Hon. Sir John A. Macdonald said they all knew that there were gentlemen here from the North-West, and that there were many people desirous of having communication with the Government more or less in connection with matters in that Territory. The gentlemen to whom the member for Montcalm had alluded had not as yet come officially before the Government, nor had they come before the Government in any way. He had the pleasure of a meeting personally on Sunday evening with Judge Black, with whom he had a conversation on the country—a general conversation. Judge Black had been introduced to him by Mr. Smith, Government Commissioner; but had not as yet been officially recognized. With respect to those two gentlemen being arrested, the Government had no way of knowing it more than the member for Montcalm, except through the press. The officers of the Dominion had no concern in the administration of Criminal Justice—that rested with the Government of each Province. Though the arrest had been made upon a charge of crime, he must ask the member for Montcalm to consider it just in the same way as if it had taken place in the city of Toronto or the city of Quebec. If the arrest had been made in Toronto, it would be a matter for the Attorney-General of Ontario; if in Quebec, the Attorney-General of Quebec. In no instance could the Minister of Justice interfere, any more than the member for Montcalm. He had no authority nor power whatever in the matter of the arrest. With respect to the Canadian Commissioners, the papers would shew exactly what were the instructions given to them in going to the North-West. Immediately after that unfortunate insurrection or armed resistance, it was the duty of the Governor General, by the advice of the Government, in fact, it was his duty, as an Imperial officer, if the Canadian Government had not given advice, to communicate at once with the Home Government in England. The Colonial Secretary, as the papers would shew, conveyed at once instructions by cable to Her Majesty's representative, and those instructions had been acted upon by the Government. They had not yet received any communication on the part of the people coming from Red River, in the way of asking to be heard, or of submitting any 1081 grievance or proposition he might presume, but if it was a mere presumption, it was a natural and reasonable one that the fact of the process being taken out against those two persons had been one cause why they had not come to lay a statement before His Excellency.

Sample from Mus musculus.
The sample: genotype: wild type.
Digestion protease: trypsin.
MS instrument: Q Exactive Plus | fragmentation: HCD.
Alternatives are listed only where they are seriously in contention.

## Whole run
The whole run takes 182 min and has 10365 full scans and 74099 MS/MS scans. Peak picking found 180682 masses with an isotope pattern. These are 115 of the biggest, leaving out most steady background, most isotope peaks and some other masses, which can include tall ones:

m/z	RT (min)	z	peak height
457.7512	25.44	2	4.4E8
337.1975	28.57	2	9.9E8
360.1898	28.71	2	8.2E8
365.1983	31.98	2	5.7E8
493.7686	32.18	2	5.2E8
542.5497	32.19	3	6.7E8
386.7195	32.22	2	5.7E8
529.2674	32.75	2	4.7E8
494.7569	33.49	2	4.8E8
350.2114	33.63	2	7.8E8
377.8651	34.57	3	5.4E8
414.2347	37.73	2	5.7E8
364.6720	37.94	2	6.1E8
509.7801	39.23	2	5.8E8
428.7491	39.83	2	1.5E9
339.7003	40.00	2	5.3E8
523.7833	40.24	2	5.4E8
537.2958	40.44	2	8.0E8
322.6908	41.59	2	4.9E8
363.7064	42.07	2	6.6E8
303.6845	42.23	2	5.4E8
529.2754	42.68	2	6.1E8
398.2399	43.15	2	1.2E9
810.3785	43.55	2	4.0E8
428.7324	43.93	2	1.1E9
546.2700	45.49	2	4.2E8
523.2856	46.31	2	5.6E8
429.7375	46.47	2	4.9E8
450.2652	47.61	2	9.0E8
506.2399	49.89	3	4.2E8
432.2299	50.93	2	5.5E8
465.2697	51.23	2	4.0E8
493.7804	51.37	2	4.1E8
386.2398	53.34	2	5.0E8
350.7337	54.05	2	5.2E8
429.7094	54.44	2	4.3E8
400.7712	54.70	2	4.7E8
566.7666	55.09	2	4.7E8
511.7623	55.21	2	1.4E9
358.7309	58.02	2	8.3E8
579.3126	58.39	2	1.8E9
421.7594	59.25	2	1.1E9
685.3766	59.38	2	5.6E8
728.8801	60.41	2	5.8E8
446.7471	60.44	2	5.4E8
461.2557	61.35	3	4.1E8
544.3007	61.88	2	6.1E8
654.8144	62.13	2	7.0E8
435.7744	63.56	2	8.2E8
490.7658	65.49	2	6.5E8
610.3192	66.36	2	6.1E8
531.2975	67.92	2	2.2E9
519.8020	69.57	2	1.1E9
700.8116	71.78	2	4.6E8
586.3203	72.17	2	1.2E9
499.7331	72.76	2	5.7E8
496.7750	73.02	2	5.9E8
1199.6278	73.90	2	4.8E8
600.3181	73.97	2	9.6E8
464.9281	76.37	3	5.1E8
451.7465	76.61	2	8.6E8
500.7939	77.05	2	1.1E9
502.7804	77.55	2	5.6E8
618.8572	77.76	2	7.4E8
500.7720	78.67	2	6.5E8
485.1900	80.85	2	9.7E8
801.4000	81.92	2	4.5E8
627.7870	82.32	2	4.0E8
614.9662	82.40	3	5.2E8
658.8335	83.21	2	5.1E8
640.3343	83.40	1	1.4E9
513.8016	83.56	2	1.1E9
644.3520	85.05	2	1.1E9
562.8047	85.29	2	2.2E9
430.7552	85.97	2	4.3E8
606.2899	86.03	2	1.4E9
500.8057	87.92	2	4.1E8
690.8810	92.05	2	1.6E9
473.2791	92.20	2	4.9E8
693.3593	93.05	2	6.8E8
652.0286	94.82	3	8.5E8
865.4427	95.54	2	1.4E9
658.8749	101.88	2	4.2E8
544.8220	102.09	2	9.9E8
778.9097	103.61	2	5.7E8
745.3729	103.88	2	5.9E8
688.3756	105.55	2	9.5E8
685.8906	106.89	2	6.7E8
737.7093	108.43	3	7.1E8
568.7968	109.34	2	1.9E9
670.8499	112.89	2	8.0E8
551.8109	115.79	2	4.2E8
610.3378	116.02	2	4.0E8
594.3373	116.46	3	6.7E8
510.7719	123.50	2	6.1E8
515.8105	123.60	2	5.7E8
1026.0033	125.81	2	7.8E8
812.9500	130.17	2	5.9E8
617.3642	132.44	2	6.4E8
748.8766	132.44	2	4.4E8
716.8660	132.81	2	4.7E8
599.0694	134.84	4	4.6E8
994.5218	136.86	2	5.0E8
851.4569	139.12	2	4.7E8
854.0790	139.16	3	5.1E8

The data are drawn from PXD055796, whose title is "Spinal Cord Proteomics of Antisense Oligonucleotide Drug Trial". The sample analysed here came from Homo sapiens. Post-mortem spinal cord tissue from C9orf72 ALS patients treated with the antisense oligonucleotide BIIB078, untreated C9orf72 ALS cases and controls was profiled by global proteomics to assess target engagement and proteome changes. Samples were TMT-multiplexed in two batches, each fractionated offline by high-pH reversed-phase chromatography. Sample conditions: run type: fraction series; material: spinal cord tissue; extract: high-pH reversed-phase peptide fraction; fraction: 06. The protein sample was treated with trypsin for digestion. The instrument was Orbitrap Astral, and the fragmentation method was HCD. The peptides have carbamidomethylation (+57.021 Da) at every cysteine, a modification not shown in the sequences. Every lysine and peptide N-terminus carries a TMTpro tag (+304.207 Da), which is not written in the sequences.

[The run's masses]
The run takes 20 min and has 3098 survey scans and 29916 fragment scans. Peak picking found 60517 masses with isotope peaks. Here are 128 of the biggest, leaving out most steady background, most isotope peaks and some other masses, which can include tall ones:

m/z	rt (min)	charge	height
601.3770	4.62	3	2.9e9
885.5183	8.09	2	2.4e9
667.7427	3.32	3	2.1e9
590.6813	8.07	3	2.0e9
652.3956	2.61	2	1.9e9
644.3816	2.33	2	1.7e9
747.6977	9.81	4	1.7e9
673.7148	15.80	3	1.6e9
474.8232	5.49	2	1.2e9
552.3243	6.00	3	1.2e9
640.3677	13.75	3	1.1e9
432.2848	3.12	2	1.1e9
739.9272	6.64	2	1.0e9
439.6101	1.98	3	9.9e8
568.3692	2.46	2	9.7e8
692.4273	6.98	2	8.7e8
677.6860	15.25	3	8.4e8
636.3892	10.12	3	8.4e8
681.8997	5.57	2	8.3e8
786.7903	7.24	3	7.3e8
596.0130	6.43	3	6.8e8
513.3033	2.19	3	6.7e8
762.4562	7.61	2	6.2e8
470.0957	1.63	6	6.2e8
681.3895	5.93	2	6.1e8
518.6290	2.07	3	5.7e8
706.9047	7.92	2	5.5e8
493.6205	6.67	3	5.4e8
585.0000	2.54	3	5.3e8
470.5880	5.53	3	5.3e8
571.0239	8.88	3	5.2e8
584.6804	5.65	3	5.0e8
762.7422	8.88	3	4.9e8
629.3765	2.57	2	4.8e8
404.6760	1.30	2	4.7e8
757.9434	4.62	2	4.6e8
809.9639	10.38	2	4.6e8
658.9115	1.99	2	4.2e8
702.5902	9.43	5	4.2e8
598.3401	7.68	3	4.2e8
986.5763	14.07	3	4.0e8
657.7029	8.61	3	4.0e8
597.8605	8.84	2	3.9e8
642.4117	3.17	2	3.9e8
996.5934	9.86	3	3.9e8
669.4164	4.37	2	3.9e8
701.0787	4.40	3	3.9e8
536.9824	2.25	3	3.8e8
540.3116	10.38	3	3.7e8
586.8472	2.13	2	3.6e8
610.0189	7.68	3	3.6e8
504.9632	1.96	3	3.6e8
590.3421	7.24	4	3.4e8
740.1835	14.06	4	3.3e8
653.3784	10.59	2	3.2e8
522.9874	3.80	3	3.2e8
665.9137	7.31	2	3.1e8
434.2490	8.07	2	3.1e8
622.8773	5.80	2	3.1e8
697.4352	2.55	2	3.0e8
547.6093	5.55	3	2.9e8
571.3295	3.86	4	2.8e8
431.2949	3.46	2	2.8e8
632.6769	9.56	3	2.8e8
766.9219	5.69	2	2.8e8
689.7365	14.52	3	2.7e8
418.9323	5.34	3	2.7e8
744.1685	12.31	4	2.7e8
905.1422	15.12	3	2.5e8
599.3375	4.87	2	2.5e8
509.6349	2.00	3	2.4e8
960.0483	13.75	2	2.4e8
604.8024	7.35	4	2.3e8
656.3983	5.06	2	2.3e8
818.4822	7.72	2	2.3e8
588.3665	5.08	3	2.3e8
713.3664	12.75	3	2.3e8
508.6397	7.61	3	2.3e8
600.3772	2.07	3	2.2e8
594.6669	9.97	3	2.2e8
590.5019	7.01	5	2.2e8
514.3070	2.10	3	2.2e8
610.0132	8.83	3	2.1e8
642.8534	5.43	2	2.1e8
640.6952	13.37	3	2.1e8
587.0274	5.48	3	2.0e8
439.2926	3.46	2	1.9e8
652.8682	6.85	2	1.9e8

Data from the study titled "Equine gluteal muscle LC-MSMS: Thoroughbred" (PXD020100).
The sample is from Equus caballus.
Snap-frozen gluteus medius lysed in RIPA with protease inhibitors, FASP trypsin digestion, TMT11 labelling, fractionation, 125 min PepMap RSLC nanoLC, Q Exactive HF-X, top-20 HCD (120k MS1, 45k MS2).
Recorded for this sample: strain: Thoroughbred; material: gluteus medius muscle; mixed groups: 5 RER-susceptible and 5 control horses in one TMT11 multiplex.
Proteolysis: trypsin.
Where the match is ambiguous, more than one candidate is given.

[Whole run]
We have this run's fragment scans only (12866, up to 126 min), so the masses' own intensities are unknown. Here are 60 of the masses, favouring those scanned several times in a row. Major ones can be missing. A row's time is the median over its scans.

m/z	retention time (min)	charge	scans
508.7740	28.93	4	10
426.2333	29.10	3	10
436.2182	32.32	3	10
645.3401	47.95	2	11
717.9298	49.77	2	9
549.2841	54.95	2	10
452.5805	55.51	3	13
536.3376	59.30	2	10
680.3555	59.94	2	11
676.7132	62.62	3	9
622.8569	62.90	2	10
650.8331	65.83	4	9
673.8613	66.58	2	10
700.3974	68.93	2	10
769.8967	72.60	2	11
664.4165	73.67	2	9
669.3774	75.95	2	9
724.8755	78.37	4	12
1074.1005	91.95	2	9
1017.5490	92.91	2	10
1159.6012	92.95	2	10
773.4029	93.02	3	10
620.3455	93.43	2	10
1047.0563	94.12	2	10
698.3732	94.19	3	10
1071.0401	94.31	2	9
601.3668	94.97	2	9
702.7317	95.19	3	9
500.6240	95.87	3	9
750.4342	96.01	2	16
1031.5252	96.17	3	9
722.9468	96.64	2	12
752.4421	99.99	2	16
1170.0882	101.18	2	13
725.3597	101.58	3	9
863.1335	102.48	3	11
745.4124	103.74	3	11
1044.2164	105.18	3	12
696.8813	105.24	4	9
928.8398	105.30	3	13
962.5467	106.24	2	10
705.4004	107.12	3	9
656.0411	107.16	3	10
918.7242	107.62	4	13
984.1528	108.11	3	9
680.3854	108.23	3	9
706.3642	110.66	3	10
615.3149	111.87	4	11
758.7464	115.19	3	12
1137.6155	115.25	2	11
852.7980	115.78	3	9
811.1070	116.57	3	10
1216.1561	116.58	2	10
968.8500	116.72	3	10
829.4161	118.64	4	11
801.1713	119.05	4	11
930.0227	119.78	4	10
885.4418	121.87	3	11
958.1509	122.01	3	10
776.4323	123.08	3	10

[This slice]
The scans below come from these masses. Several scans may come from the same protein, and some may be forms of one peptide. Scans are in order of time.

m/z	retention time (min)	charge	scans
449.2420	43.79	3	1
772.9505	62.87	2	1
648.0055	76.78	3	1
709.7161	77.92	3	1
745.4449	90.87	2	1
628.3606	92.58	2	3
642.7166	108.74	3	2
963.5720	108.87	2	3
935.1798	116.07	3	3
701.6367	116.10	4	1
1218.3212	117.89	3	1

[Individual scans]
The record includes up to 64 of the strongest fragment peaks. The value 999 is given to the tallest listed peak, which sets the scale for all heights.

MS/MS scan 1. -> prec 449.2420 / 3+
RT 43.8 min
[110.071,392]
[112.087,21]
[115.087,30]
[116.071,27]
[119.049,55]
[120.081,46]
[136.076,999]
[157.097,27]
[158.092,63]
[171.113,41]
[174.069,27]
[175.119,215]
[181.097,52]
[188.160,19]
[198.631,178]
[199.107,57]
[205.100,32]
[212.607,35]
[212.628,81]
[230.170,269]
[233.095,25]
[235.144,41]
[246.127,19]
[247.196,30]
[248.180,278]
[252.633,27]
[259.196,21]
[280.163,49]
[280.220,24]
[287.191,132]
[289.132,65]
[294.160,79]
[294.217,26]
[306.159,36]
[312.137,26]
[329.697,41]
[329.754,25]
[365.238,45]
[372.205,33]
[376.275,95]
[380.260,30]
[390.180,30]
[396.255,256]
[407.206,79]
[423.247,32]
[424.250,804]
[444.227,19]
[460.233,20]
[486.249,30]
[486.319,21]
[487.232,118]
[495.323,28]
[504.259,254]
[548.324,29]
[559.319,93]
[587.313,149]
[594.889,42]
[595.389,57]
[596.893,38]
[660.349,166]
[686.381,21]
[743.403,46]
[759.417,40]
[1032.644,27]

Mr. Dufresne—Were the Commissioners to the North-West authorized to induce the people there to believe that in case they failed to arrange matters, delegates should be chosen to go to Ottawa?